The credit crunch reaches the home of the rotten apple and the ‘Rolexo’ watch
James Gregory Pool III is an elderly, stooping Canadian with a most un-usual job. Every month he boards a plane from Canada with 200 sedated heifers and flies with them to Almaty to beef up and variegate Kazakhstan’s breeding livestock. He’s the archetypal eccentric foreign entrepreneur one finds in this eccentric Central Asian city. A recent trip threw up several such oddities: a German wine trader trying — and largely failing — to interest the Kazakhs in £100-a-bottle claret; a Norwegian flogging confessedly second-rate salmon to hotels and restaurants; a 19-year-old British geologist so driven to succeed in the mining industry that she carried a glass construct of the element molybdenum in her pocket. All are attracted as much by the beauty of a city in the foothills of the Tien Shan mountains as by its mineral wealth. Kazakhstan boasts the world’s largest seam of coal; its biggest untapped oilfield, Kashagan, with 40 billion barrels of reserves; and unmeasured hoards of copper, gold, ferrochrome and copper.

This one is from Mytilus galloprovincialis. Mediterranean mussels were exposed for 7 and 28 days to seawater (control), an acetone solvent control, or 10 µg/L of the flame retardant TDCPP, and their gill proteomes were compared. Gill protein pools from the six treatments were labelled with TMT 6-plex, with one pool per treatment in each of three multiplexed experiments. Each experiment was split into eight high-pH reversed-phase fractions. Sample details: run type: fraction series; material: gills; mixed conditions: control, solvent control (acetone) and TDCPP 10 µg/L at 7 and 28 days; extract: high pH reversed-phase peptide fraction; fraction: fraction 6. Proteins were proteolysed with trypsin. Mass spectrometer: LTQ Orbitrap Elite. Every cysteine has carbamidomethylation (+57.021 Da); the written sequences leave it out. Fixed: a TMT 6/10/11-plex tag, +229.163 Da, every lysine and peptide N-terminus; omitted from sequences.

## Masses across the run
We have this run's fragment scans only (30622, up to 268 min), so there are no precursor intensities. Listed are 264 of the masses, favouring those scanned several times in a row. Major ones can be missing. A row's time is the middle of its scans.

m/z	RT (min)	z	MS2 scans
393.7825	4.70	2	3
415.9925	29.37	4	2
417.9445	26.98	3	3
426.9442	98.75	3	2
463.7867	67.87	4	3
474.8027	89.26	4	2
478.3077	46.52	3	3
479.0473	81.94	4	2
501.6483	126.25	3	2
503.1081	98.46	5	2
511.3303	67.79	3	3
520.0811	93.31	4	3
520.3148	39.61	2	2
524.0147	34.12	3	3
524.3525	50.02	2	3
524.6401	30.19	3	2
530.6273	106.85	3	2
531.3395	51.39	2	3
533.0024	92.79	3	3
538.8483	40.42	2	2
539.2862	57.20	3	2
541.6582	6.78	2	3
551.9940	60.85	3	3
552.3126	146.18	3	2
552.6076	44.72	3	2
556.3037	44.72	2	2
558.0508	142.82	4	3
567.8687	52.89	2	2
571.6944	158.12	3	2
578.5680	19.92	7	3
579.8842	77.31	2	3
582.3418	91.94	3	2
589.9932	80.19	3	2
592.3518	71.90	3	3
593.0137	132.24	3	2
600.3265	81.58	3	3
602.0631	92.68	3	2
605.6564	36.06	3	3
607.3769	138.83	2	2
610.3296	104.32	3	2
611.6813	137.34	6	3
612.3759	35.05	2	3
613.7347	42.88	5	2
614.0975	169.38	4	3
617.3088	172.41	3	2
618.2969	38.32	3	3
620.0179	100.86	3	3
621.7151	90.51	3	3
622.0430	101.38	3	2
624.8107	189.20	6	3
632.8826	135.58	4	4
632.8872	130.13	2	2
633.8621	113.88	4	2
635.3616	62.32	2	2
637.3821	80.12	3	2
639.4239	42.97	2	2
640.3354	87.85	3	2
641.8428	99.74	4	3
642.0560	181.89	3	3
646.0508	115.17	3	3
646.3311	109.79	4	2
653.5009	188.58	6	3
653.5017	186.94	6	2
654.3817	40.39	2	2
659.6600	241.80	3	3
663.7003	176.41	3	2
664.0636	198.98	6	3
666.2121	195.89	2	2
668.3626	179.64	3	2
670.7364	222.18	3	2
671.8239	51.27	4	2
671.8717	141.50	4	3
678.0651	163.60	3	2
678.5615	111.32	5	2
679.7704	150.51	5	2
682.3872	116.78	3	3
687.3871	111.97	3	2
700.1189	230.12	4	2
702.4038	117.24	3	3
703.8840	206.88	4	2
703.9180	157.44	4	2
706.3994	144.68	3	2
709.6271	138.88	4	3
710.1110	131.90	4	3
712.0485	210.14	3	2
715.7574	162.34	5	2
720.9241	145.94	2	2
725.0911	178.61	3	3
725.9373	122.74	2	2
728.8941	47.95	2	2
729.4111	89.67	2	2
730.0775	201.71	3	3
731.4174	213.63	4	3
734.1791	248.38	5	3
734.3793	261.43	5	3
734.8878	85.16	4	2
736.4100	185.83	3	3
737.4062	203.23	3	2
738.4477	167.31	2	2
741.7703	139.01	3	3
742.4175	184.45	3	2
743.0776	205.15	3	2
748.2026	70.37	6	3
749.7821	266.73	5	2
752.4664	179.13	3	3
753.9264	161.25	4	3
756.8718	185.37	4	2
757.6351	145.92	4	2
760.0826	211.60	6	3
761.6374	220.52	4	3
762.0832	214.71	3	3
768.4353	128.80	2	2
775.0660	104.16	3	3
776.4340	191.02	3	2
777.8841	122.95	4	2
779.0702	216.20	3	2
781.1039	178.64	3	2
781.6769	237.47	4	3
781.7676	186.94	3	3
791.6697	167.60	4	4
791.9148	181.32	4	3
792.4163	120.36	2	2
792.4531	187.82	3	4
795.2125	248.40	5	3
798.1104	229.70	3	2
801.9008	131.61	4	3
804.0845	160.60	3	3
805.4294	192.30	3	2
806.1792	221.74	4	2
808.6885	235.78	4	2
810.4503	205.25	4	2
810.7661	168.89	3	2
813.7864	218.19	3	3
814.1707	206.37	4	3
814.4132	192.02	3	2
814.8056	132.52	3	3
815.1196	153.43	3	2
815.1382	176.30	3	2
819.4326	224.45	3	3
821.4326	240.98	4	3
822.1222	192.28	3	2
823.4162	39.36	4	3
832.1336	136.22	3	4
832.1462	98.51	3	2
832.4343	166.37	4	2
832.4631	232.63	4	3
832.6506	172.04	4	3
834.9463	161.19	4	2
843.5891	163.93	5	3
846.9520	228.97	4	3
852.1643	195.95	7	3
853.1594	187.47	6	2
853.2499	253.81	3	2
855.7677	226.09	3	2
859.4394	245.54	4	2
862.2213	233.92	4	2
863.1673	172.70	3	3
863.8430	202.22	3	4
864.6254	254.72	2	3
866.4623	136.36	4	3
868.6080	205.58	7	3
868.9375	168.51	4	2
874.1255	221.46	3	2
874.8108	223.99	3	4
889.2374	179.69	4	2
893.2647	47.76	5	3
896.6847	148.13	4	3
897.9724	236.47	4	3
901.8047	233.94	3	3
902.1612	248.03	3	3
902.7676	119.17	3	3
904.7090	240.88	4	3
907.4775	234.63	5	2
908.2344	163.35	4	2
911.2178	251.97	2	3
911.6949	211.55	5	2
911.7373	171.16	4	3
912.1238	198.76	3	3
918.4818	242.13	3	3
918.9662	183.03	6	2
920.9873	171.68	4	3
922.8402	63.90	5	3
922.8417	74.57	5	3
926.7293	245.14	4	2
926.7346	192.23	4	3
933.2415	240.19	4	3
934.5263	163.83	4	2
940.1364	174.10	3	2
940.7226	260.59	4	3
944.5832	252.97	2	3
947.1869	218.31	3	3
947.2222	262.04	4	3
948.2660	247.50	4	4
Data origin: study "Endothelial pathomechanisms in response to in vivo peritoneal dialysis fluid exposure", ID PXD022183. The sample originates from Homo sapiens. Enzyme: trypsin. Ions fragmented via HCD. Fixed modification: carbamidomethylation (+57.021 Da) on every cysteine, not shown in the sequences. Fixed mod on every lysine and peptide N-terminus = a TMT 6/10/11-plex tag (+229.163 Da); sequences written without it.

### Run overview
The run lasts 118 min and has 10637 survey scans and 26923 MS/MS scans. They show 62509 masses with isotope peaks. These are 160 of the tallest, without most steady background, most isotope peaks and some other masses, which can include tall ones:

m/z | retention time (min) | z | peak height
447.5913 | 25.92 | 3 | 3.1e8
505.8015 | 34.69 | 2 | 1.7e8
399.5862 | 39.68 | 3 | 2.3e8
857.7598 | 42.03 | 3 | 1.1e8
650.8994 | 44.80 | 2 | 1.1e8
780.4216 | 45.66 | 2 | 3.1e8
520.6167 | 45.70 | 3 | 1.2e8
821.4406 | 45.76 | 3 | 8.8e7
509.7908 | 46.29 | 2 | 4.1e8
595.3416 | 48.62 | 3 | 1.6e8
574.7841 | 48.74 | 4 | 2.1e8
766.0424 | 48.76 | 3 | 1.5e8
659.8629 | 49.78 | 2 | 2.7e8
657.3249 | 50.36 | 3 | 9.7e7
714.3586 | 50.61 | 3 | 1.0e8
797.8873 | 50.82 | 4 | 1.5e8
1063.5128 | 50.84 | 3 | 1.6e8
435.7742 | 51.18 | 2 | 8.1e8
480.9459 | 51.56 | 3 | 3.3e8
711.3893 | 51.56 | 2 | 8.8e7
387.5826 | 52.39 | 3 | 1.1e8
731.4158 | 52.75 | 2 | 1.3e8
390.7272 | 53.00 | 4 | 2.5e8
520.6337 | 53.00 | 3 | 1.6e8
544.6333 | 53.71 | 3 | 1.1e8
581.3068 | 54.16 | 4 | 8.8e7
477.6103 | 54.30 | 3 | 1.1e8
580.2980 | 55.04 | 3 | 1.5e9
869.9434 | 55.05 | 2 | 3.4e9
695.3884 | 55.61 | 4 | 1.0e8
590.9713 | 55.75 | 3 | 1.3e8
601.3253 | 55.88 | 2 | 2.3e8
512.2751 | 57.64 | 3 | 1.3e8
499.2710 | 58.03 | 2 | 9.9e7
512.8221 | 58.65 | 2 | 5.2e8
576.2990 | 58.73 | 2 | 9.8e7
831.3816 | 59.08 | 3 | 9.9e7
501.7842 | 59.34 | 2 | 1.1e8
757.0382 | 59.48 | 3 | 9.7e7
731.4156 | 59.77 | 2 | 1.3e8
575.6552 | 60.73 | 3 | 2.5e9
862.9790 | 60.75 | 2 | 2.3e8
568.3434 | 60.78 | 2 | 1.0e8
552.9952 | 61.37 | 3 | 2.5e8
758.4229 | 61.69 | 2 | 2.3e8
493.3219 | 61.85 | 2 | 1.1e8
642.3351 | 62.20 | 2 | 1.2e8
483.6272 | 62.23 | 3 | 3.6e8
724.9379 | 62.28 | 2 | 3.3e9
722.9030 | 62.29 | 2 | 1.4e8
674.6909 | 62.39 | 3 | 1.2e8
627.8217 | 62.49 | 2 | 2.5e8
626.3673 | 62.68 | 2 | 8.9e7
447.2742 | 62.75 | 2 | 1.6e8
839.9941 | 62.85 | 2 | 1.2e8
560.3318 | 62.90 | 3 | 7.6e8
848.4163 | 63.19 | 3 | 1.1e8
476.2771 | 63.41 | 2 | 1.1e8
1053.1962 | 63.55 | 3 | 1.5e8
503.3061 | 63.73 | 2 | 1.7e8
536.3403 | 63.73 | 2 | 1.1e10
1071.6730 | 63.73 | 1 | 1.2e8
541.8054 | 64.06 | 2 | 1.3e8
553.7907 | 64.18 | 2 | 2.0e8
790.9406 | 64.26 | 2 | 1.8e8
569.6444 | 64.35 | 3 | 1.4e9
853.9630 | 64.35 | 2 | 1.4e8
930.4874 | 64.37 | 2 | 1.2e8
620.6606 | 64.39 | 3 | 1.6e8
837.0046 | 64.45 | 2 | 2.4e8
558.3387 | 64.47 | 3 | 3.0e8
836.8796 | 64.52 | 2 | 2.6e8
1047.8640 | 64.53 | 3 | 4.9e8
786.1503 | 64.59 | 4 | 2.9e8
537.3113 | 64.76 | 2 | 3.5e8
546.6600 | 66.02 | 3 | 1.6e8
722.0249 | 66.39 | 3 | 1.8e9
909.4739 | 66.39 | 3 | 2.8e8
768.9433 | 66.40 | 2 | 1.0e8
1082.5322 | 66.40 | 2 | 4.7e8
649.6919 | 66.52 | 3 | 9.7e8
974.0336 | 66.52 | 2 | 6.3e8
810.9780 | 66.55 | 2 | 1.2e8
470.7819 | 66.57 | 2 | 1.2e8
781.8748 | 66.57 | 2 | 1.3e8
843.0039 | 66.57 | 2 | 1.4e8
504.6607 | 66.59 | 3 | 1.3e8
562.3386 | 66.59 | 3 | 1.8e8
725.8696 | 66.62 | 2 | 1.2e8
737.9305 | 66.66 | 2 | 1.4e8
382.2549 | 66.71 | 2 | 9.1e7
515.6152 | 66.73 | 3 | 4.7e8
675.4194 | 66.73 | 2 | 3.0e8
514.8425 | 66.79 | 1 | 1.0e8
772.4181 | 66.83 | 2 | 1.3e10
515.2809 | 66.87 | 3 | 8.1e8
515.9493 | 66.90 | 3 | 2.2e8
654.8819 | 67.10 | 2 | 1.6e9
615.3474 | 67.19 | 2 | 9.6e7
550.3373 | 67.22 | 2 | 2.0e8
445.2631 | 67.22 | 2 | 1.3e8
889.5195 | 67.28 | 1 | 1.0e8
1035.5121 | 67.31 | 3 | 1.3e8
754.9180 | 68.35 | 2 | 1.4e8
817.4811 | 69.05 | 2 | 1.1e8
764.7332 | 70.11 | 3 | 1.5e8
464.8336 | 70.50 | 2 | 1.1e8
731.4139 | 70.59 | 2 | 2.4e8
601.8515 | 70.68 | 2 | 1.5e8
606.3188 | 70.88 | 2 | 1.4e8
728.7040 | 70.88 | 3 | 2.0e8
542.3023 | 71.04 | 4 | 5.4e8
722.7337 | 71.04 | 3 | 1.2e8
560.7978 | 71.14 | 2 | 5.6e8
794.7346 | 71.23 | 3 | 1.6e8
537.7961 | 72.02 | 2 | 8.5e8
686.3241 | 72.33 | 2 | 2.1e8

Yet these are troubling times for Kazakhstan’s 15 million citizens. The economy is slowing — from over 9 per cent growth in 2006 to an expected 4 or 5 per cent this year. Leading Almaty-based lenders — notably BTA and London-listed Kazkommertsbank — are in all sorts of difficulties. Only the super-conservative Halyk Bank, also London-listed, has avoided the meltdown. Many bank staff haven’t been paid for months. Almaty’s genial people are eager to elevate their living standards above those of parents and grandparents who toiled under the Soviet yoke. The fear is that economic slowdown, allied to contraction in the construction industry and an almost total lack of bank liquidity, will quickly shred their raised aspirations.